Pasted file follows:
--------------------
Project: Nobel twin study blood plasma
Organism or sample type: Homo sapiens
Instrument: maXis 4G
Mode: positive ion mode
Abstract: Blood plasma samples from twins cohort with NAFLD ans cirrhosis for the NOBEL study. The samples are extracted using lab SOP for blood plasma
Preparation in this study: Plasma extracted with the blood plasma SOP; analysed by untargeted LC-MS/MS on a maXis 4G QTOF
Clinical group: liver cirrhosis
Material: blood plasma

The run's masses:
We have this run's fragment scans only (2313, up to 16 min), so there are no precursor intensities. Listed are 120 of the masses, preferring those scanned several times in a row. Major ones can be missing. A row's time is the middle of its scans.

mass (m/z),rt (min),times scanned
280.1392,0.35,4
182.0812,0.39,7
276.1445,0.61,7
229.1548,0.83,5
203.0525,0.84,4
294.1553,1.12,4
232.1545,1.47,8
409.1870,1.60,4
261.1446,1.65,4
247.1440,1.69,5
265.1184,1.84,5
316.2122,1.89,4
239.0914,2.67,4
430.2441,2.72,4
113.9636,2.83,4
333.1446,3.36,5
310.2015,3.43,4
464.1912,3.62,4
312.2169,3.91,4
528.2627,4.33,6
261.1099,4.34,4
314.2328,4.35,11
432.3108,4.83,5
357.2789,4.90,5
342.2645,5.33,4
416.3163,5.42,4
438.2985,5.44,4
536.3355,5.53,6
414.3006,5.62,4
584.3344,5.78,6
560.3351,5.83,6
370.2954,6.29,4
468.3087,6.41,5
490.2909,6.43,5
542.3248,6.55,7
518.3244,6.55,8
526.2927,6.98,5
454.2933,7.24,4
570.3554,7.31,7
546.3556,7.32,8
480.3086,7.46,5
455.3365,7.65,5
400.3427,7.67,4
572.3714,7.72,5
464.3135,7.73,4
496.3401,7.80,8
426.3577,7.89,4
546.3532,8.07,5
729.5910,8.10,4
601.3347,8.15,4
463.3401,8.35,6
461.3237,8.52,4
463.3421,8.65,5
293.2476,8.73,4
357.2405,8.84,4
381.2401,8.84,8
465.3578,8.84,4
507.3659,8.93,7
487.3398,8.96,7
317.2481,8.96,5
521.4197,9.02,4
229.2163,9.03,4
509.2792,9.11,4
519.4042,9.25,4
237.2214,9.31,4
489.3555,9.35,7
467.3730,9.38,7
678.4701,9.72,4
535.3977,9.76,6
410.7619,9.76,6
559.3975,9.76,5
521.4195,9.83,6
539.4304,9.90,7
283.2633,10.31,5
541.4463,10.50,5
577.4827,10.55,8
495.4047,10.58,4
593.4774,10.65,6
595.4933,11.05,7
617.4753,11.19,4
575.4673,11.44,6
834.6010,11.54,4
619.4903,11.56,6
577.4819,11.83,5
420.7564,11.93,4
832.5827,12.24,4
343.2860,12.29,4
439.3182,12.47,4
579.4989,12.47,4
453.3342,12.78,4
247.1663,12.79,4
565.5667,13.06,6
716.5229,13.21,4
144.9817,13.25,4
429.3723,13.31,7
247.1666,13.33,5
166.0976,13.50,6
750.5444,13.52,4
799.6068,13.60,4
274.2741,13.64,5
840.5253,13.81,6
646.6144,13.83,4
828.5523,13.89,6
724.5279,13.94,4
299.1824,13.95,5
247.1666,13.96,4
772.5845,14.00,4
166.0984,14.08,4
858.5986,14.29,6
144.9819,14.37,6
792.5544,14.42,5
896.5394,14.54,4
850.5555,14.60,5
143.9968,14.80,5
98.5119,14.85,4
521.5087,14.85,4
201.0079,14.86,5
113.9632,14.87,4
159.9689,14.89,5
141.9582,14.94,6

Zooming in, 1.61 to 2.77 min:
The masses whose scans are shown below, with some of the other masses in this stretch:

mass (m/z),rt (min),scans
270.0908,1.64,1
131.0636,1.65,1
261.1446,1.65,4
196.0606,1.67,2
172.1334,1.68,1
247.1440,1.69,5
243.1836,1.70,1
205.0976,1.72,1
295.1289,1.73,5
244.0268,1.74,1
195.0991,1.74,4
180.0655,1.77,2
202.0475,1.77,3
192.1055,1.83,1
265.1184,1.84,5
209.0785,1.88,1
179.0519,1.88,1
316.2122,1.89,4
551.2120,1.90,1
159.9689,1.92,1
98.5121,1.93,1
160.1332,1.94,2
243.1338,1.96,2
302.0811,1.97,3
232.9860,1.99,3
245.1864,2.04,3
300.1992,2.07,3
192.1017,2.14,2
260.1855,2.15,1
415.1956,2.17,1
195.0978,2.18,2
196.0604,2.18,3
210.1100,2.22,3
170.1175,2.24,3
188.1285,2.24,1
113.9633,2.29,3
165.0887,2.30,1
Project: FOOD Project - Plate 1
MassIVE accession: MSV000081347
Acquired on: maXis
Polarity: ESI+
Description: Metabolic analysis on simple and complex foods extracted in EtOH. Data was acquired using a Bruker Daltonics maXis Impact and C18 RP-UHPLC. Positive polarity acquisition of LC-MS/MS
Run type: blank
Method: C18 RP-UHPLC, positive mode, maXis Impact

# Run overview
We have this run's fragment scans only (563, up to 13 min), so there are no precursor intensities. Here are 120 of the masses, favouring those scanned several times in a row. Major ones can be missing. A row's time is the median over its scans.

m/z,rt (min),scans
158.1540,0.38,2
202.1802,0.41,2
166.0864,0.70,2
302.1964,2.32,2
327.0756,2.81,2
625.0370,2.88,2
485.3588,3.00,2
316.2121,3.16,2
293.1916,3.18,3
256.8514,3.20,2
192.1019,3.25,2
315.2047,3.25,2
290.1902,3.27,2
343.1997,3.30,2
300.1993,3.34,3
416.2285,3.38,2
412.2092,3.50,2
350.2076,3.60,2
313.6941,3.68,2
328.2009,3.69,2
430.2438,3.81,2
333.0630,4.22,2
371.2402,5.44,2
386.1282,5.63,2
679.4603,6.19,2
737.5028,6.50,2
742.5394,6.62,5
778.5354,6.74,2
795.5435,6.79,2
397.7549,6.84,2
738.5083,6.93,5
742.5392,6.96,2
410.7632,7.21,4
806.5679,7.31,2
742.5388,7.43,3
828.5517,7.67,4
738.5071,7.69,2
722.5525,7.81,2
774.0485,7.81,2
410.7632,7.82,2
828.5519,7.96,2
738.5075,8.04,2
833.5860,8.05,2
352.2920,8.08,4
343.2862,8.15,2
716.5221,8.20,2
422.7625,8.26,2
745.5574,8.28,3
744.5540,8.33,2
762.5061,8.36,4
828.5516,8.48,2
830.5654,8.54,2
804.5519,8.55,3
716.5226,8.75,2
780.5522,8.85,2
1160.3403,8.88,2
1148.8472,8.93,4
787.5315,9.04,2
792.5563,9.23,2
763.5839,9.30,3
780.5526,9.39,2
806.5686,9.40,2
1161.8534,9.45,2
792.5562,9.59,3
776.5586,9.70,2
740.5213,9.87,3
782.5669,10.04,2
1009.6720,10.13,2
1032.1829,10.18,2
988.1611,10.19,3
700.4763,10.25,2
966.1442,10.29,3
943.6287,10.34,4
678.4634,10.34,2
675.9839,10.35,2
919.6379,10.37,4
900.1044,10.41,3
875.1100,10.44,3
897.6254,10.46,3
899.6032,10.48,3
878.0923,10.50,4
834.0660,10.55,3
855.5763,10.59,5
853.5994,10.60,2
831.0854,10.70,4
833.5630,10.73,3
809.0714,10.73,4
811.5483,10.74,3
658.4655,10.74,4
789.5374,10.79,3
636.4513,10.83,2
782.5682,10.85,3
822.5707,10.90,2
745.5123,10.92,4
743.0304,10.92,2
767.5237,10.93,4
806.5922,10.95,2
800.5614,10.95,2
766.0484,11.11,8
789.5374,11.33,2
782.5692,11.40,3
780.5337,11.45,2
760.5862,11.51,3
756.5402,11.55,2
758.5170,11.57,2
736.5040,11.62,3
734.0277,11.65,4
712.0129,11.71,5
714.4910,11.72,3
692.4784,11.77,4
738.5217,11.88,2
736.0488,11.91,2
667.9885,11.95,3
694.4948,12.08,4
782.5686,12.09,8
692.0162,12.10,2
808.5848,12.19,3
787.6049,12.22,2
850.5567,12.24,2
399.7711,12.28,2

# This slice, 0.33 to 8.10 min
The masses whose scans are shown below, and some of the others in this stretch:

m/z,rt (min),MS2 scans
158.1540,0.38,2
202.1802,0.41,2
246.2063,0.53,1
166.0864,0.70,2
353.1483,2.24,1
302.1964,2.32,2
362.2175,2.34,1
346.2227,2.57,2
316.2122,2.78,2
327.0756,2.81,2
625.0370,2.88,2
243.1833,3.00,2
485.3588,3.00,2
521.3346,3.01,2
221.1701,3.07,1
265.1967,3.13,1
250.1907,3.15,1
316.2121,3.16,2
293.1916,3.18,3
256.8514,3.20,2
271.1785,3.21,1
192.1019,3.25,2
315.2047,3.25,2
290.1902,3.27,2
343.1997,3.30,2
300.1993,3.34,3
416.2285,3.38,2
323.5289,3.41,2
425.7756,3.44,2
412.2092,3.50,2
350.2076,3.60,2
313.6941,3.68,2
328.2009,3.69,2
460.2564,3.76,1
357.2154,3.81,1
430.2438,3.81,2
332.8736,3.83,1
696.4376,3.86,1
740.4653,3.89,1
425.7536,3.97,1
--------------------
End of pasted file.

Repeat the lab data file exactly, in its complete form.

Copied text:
Project: Nobel twin study blood plasma
Organism or sample type: Homo sapiens
Instrument: maXis 4G
Mode: positive ion mode
Abstract: Blood plasma samples from twins cohort with NAFLD ans cirrhosis for the NOBEL study. The samples are extracted using lab SOP for blood plasma
Preparation in this study: Plasma extracted with the blood plasma SOP; analysed by untargeted LC-MS/MS on a maXis 4G QTOF
Clinical group: liver cirrhosis
Material: blood plasma

The run's masses:
We have this run's fragment scans only (2313, up to 16 min), so there are no precursor intensities. Listed are 120 of the masses, preferring those scanned several times in a row. Major ones can be missing. A row's time is the middle of its scans.

mass (m/z),rt (min),times scanned
280.1392,0.35,4
182.0812,0.39,7
276.1445,0.61,7
229.1548,0.83,5
203.0525,0.84,4
294.1553,1.12,4
232.1545,1.47,8
409.1870,1.60,4
261.1446,1.65,4
247.1440,1.69,5
265.1184,1.84,5
316.2122,1.89,4
239.0914,2.67,4
430.2441,2.72,4
113.9636,2.83,4
333.1446,3.36,5
310.2015,3.43,4
464.1912,3.62,4
312.2169,3.91,4
528.2627,4.33,6
261.1099,4.34,4
314.2328,4.35,11
432.3108,4.83,5
357.2789,4.90,5
342.2645,5.33,4
416.3163,5.42,4
438.2985,5.44,4
536.3355,5.53,6
414.3006,5.62,4
584.3344,5.78,6
560.3351,5.83,6
370.2954,6.29,4
468.3087,6.41,5
490.2909,6.43,5
542.3248,6.55,7
518.3244,6.55,8
526.2927,6.98,5
454.2933,7.24,4
570.3554,7.31,7
546.3556,7.32,8
480.3086,7.46,5
455.3365,7.65,5
400.3427,7.67,4
572.3714,7.72,5
464.3135,7.73,4
496.3401,7.80,8
426.3577,7.89,4
546.3532,8.07,5
729.5910,8.10,4
601.3347,8.15,4
463.3401,8.35,6
461.3237,8.52,4
463.3421,8.65,5
293.2476,8.73,4
357.2405,8.84,4
381.2401,8.84,8
465.3578,8.84,4
507.3659,8.93,7
487.3398,8.96,7
317.2481,8.96,5
521.4197,9.02,4
229.2163,9.03,4
509.2792,9.11,4
519.4042,9.25,4
237.2214,9.31,4
489.3555,9.35,7
467.3730,9.38,7
678.4701,9.72,4
535.3977,9.76,6
410.7619,9.76,6
559.3975,9.76,5
521.4195,9.83,6
539.4304,9.90,7
283.2633,10.31,5
541.4463,10.50,5
577.4827,10.55,8
495.4047,10.58,4
593.4774,10.65,6
595.4933,11.05,7
617.4753,11.19,4
575.4673,11.44,6
834.6010,11.54,4
619.4903,11.56,6
577.4819,11.83,5
420.7564,11.93,4
832.5827,12.24,4
343.2860,12.29,4
439.3182,12.47,4
579.4989,12.47,4
453.3342,12.78,4
247.1663,12.79,4
565.5667,13.06,6
716.5229,13.21,4
144.9817,13.25,4
429.3723,13.31,7
247.1666,13.33,5
166.0976,13.50,6
750.5444,13.52,4
799.6068,13.60,4
274.2741,13.64,5
840.5253,13.81,6
646.6144,13.83,4
828.5523,13.89,6
724.5279,13.94,4
299.1824,13.95,5
247.1666,13.96,4
772.5845,14.00,4
166.0984,14.08,4
858.5986,14.29,6
144.9819,14.37,6
792.5544,14.42,5
896.5394,14.54,4
850.5555,14.60,5
143.9968,14.80,5
98.5119,14.85,4
521.5087,14.85,4
201.0079,14.86,5
113.9632,14.87,4
159.9689,14.89,5
141.9582,14.94,6

Zooming in, 1.61 to 2.77 min:
The masses whose scans are shown below, with some of the other masses in this stretch:

mass (m/z),rt (min),scans
270.0908,1.64,1
131.0636,1.65,1
261.1446,1.65,4
196.0606,1.67,2
172.1334,1.68,1
247.1440,1.69,5
243.1836,1.70,1
205.0976,1.72,1
295.1289,1.73,5
244.0268,1.74,1
195.0991,1.74,4
180.0655,1.77,2
202.0475,1.77,3
192.1055,1.83,1
265.1184,1.84,5
209.0785,1.88,1
179.0519,1.88,1
316.2122,1.89,4
551.2120,1.90,1
159.9689,1.92,1
98.5121,1.93,1
160.1332,1.94,2
243.1338,1.96,2
302.0811,1.97,3
232.9860,1.99,3
245.1864,2.04,3
300.1992,2.07,3
192.1017,2.14,2
260.1855,2.15,1
415.1956,2.17,1
195.0978,2.18,2
196.0604,2.18,3
210.1100,2.22,3
170.1175,2.24,3
188.1285,2.24,1
113.9633,2.29,3
165.0887,2.30,1
Project: FOOD Project - Plate 1
MassIVE accession: MSV000081347
Acquired on: maXis
Polarity: ESI+
Description: Metabolic analysis on simple and complex foods extracted in EtOH. Data was acquired using a Bruker Daltonics maXis Impact and C18 RP-UHPLC. Positive polarity acquisition of LC-MS/MS
Run type: blank
Method: C18 RP-UHPLC, positive mode, maXis Impact

# Run overview
We have this run's fragment scans only (563, up to 13 min), so there are no precursor intensities. Here are 120 of the masses, favouring those scanned several times in a row. Major ones can be missing. A row's time is the median over its scans.

m/z,rt (min),scans
158.1540,0.38,2
202.1802,0.41,2
166.0864,0.70,2
302.1964,2.32,2
327.0756,2.81,2
625.0370,2.88,2
485.3588,3.00,2
316.2121,3.16,2
293.1916,3.18,3
256.8514,3.20,2
192.1019,3.25,2
315.2047,3.25,2
290.1902,3.27,2
343.1997,3.30,2
300.1993,3.34,3
416.2285,3.38,2
412.2092,3.50,2
350.2076,3.60,2
313.6941,3.68,2
328.2009,3.69,2
430.2438,3.81,2
333.0630,4.22,2
371.2402,5.44,2
386.1282,5.63,2
679.4603,6.19,2
737.5028,6.50,2
742.5394,6.62,5
778.5354,6.74,2
795.5435,6.79,2
397.7549,6.84,2
738.5083,6.93,5
742.5392,6.96,2
410.7632,7.21,4
806.5679,7.31,2
742.5388,7.43,3
828.5517,7.67,4
738.5071,7.69,2
722.5525,7.81,2
774.0485,7.81,2
410.7632,7.82,2
828.5519,7.96,2
738.5075,8.04,2
833.5860,8.05,2
352.2920,8.08,4
343.2862,8.15,2
716.5221,8.20,2
422.7625,8.26,2
745.5574,8.28,3
744.5540,8.33,2
762.5061,8.36,4
828.5516,8.48,2
830.5654,8.54,2
804.5519,8.55,3
716.5226,8.75,2
780.5522,8.85,2
1160.3403,8.88,2
1148.8472,8.93,4
787.5315,9.04,2
792.5563,9.23,2
763.5839,9.30,3
780.5526,9.39,2
806.5686,9.40,2
1161.8534,9.45,2
792.5562,9.59,3
776.5586,9.70,2
740.5213,9.87,3
782.5669,10.04,2
1009.6720,10.13,2
1032.1829,10.18,2
988.1611,10.19,3
700.4763,10.25,2
966.1442,10.29,3
943.6287,10.34,4
678.4634,10.34,2
675.9839,10.35,2
919.6379,10.37,4
900.1044,10.41,3
875.1100,10.44,3
897.6254,10.46,3
899.6032,10.48,3
878.0923,10.50,4
834.0660,10.55,3
855.5763,10.59,5
853.5994,10.60,2
831.0854,10.70,4
833.5630,10.73,3
809.0714,10.73,4
811.5483,10.74,3
658.4655,10.74,4
789.5374,10.79,3
636.4513,10.83,2
782.5682,10.85,3
822.5707,10.90,2
745.5123,10.92,4
743.0304,10.92,2
767.5237,10.93,4
806.5922,10.95,2
800.5614,10.95,2
766.0484,11.11,8
789.5374,11.33,2
782.5692,11.40,3
780.5337,11.45,2
760.5862,11.51,3
756.5402,11.55,2
758.5170,11.57,2
736.5040,11.62,3
734.0277,11.65,4
712.0129,11.71,5
714.4910,11.72,3
692.4784,11.77,4
738.5217,11.88,2
736.0488,11.91,2
667.9885,11.95,3
694.4948,12.08,4
782.5686,12.09,8
692.0162,12.10,2
808.5848,12.19,3
787.6049,12.22,2
850.5567,12.24,2
399.7711,12.28,2

# This slice, 0.33 to 8.10 min
The masses whose scans are shown below, and some of the others in this stretch:

m/z,rt (min),MS2 scans
158.1540,0.38,2
202.1802,0.41,2
246.2063,0.53,1
166.0864,0.70,2
353.1483,2.24,1
302.1964,2.32,2
362.2175,2.34,1
346.2227,2.57,2
316.2122,2.78,2
327.0756,2.81,2
625.0370,2.88,2
243.1833,3.00,2
485.3588,3.00,2
521.3346,3.01,2
221.1701,3.07,1
265.1967,3.13,1
250.1907,3.15,1
316.2121,3.16,2
293.1916,3.18,3
256.8514,3.20,2
271.1785,3.21,1
192.1019,3.25,2
315.2047,3.25,2
290.1902,3.27,2
343.1997,3.30,2
300.1993,3.34,3
416.2285,3.38,2
323.5289,3.41,2
425.7756,3.44,2
412.2092,3.50,2
350.2076,3.60,2
313.6941,3.68,2
328.2009,3.69,2
460.2564,3.76,1
357.2154,3.81,1
430.2438,3.81,2
332.8736,3.83,1
696.4376,3.86,1
740.4653,3.89,1
425.7536,3.97,1